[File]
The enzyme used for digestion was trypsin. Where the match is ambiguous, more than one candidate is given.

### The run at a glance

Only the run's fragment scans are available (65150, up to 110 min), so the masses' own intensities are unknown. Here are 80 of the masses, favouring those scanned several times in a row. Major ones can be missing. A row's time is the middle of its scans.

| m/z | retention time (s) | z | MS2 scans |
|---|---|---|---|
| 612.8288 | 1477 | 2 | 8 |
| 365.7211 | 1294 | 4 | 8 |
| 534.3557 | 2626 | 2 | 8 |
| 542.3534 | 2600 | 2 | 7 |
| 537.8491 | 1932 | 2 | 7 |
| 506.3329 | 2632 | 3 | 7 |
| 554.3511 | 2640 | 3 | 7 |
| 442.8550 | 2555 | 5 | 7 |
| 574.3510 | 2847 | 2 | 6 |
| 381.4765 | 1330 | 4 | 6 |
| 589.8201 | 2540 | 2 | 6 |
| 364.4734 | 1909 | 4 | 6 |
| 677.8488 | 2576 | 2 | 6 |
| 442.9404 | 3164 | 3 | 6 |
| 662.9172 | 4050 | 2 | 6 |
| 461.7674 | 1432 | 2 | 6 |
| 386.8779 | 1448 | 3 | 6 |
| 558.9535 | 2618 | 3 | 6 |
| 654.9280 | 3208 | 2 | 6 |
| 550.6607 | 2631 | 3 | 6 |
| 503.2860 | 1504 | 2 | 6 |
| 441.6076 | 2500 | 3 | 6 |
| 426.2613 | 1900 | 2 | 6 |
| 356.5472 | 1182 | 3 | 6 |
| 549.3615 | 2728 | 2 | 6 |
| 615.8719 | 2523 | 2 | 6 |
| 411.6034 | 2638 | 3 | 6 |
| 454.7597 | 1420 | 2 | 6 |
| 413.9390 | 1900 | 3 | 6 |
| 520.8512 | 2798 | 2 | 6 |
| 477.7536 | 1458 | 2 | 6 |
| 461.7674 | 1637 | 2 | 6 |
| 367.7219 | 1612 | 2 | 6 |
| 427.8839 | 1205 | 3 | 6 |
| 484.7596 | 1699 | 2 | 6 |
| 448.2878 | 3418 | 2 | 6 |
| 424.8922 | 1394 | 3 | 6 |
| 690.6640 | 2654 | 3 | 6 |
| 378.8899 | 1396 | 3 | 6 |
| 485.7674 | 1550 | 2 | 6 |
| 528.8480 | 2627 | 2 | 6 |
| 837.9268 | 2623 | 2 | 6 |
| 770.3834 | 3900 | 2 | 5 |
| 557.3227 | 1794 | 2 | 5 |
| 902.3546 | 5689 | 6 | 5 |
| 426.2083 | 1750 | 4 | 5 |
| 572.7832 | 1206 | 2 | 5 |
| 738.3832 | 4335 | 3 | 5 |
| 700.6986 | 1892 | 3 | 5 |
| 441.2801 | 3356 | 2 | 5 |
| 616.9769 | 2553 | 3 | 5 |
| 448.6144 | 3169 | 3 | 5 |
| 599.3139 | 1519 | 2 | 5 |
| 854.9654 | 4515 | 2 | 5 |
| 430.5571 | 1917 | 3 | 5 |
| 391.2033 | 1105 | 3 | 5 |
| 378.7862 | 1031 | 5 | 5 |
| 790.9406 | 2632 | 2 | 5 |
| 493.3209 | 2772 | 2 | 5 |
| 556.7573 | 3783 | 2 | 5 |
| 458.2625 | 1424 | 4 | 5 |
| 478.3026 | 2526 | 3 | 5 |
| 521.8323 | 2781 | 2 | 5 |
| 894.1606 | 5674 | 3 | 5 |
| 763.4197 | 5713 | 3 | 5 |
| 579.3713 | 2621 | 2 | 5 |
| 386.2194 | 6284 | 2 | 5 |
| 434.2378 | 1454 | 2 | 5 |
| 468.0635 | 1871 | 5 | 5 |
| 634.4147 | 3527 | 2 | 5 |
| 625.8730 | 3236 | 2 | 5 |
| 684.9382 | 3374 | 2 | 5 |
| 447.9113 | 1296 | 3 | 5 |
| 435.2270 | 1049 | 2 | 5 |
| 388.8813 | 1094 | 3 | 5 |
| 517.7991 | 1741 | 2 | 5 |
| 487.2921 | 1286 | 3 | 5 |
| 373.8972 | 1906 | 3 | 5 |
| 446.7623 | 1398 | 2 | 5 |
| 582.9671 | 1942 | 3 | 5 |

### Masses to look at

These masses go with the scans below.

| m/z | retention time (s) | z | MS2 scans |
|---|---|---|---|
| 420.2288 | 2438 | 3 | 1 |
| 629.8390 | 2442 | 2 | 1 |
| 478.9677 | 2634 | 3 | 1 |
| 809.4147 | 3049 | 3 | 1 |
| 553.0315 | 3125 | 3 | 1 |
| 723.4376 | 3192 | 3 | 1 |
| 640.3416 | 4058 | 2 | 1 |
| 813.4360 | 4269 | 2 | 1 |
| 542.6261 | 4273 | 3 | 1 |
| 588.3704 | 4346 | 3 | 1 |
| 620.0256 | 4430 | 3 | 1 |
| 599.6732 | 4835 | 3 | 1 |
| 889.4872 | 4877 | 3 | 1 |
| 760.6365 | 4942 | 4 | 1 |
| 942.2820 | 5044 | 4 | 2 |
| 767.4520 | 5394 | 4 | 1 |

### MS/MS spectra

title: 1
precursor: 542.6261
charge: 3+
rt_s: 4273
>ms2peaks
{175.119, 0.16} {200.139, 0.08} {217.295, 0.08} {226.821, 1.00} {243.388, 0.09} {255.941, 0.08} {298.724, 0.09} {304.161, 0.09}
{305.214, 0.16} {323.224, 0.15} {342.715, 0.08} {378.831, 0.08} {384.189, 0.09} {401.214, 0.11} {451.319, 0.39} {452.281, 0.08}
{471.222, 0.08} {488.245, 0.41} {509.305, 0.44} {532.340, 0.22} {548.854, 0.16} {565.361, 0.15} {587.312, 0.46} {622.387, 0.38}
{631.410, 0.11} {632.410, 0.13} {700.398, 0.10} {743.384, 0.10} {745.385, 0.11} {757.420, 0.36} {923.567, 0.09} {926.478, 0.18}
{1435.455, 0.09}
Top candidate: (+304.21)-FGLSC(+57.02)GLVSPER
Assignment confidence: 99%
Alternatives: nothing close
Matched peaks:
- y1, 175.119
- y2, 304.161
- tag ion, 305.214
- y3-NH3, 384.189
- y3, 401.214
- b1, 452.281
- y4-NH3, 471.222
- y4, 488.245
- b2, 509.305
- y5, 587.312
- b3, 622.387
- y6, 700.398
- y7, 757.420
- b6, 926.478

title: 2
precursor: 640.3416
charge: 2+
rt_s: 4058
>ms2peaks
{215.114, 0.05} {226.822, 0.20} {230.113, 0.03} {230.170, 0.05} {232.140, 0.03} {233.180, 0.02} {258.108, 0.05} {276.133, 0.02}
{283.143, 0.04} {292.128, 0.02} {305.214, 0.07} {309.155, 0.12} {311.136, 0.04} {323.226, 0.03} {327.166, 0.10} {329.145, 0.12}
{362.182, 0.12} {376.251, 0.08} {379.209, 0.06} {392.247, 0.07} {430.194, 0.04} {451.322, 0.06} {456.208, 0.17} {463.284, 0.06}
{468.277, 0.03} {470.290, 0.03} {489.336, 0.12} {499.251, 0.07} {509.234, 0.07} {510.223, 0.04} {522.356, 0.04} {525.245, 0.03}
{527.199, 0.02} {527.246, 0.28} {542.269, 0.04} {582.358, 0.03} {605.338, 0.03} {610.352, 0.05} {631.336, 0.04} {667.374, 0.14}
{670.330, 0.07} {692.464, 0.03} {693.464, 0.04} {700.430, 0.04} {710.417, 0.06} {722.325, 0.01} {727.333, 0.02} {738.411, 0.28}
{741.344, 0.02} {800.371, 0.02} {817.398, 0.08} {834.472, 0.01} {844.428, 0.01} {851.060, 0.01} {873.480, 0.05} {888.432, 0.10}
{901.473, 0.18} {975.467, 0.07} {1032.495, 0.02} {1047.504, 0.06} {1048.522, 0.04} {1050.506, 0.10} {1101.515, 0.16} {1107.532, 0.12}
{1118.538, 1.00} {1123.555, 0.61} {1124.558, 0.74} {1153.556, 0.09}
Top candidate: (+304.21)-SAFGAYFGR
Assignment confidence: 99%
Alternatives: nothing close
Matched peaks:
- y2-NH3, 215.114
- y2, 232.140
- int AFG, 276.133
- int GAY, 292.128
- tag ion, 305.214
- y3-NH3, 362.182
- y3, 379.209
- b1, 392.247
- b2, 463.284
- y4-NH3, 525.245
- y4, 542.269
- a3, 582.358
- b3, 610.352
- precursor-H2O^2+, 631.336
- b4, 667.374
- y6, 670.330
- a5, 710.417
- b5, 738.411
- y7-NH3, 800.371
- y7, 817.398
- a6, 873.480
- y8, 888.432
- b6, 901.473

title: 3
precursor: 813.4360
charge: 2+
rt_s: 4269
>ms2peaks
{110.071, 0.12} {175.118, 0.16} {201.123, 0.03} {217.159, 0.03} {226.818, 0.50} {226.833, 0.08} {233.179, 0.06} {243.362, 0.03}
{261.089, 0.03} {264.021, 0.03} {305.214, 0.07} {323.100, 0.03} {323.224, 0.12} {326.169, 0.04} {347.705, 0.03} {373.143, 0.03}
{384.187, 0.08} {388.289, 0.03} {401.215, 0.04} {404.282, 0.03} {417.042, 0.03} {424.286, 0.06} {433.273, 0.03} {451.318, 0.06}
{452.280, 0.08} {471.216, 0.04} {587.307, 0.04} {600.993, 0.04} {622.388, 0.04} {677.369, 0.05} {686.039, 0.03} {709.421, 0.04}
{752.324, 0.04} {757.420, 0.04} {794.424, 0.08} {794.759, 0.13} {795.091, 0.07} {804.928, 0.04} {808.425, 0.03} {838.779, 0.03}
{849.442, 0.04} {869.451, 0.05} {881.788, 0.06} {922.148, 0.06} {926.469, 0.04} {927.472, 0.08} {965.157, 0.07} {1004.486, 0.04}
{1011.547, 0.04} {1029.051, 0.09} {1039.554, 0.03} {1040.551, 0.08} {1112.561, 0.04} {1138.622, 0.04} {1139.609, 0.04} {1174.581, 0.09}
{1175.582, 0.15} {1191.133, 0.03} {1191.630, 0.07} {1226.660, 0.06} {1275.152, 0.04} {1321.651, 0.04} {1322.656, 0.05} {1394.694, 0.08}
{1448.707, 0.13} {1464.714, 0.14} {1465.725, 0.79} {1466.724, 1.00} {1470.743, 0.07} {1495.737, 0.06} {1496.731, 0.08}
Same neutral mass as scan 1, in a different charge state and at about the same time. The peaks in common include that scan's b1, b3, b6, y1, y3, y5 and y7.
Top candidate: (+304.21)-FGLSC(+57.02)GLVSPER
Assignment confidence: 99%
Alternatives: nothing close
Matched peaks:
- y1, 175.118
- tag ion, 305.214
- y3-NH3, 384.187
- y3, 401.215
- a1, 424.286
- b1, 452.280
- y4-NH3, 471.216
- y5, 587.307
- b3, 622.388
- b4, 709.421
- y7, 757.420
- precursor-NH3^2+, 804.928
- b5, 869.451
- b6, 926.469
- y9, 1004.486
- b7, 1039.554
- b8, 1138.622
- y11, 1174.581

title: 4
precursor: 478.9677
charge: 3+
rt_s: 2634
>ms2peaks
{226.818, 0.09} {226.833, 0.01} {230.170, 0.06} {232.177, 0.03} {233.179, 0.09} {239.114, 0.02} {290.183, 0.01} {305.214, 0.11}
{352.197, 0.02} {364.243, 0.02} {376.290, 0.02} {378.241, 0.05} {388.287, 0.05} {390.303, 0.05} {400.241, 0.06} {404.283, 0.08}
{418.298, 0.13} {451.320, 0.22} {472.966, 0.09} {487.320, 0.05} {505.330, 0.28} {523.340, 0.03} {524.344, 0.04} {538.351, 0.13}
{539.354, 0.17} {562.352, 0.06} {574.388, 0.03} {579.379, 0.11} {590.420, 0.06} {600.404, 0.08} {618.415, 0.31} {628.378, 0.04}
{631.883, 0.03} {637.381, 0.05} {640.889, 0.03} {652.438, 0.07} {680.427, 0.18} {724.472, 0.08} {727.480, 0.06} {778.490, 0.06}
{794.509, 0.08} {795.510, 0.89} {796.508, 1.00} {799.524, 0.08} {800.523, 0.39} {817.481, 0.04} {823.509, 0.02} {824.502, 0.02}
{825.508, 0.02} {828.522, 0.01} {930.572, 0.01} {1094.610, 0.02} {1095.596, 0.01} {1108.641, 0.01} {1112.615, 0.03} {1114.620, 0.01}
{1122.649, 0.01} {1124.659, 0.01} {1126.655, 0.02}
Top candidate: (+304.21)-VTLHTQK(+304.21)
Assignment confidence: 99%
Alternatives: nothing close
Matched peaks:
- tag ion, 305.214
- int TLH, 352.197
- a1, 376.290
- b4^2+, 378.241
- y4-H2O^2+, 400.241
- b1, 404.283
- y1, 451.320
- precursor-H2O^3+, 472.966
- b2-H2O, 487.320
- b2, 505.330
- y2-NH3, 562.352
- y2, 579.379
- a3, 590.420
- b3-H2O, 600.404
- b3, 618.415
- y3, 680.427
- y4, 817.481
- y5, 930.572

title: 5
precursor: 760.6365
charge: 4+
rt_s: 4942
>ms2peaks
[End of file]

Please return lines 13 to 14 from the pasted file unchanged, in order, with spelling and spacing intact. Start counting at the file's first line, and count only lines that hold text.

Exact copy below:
| 442.8550 | 2555 | 5 | 7 |
| 574.3510 | 2847 | 2 | 6 |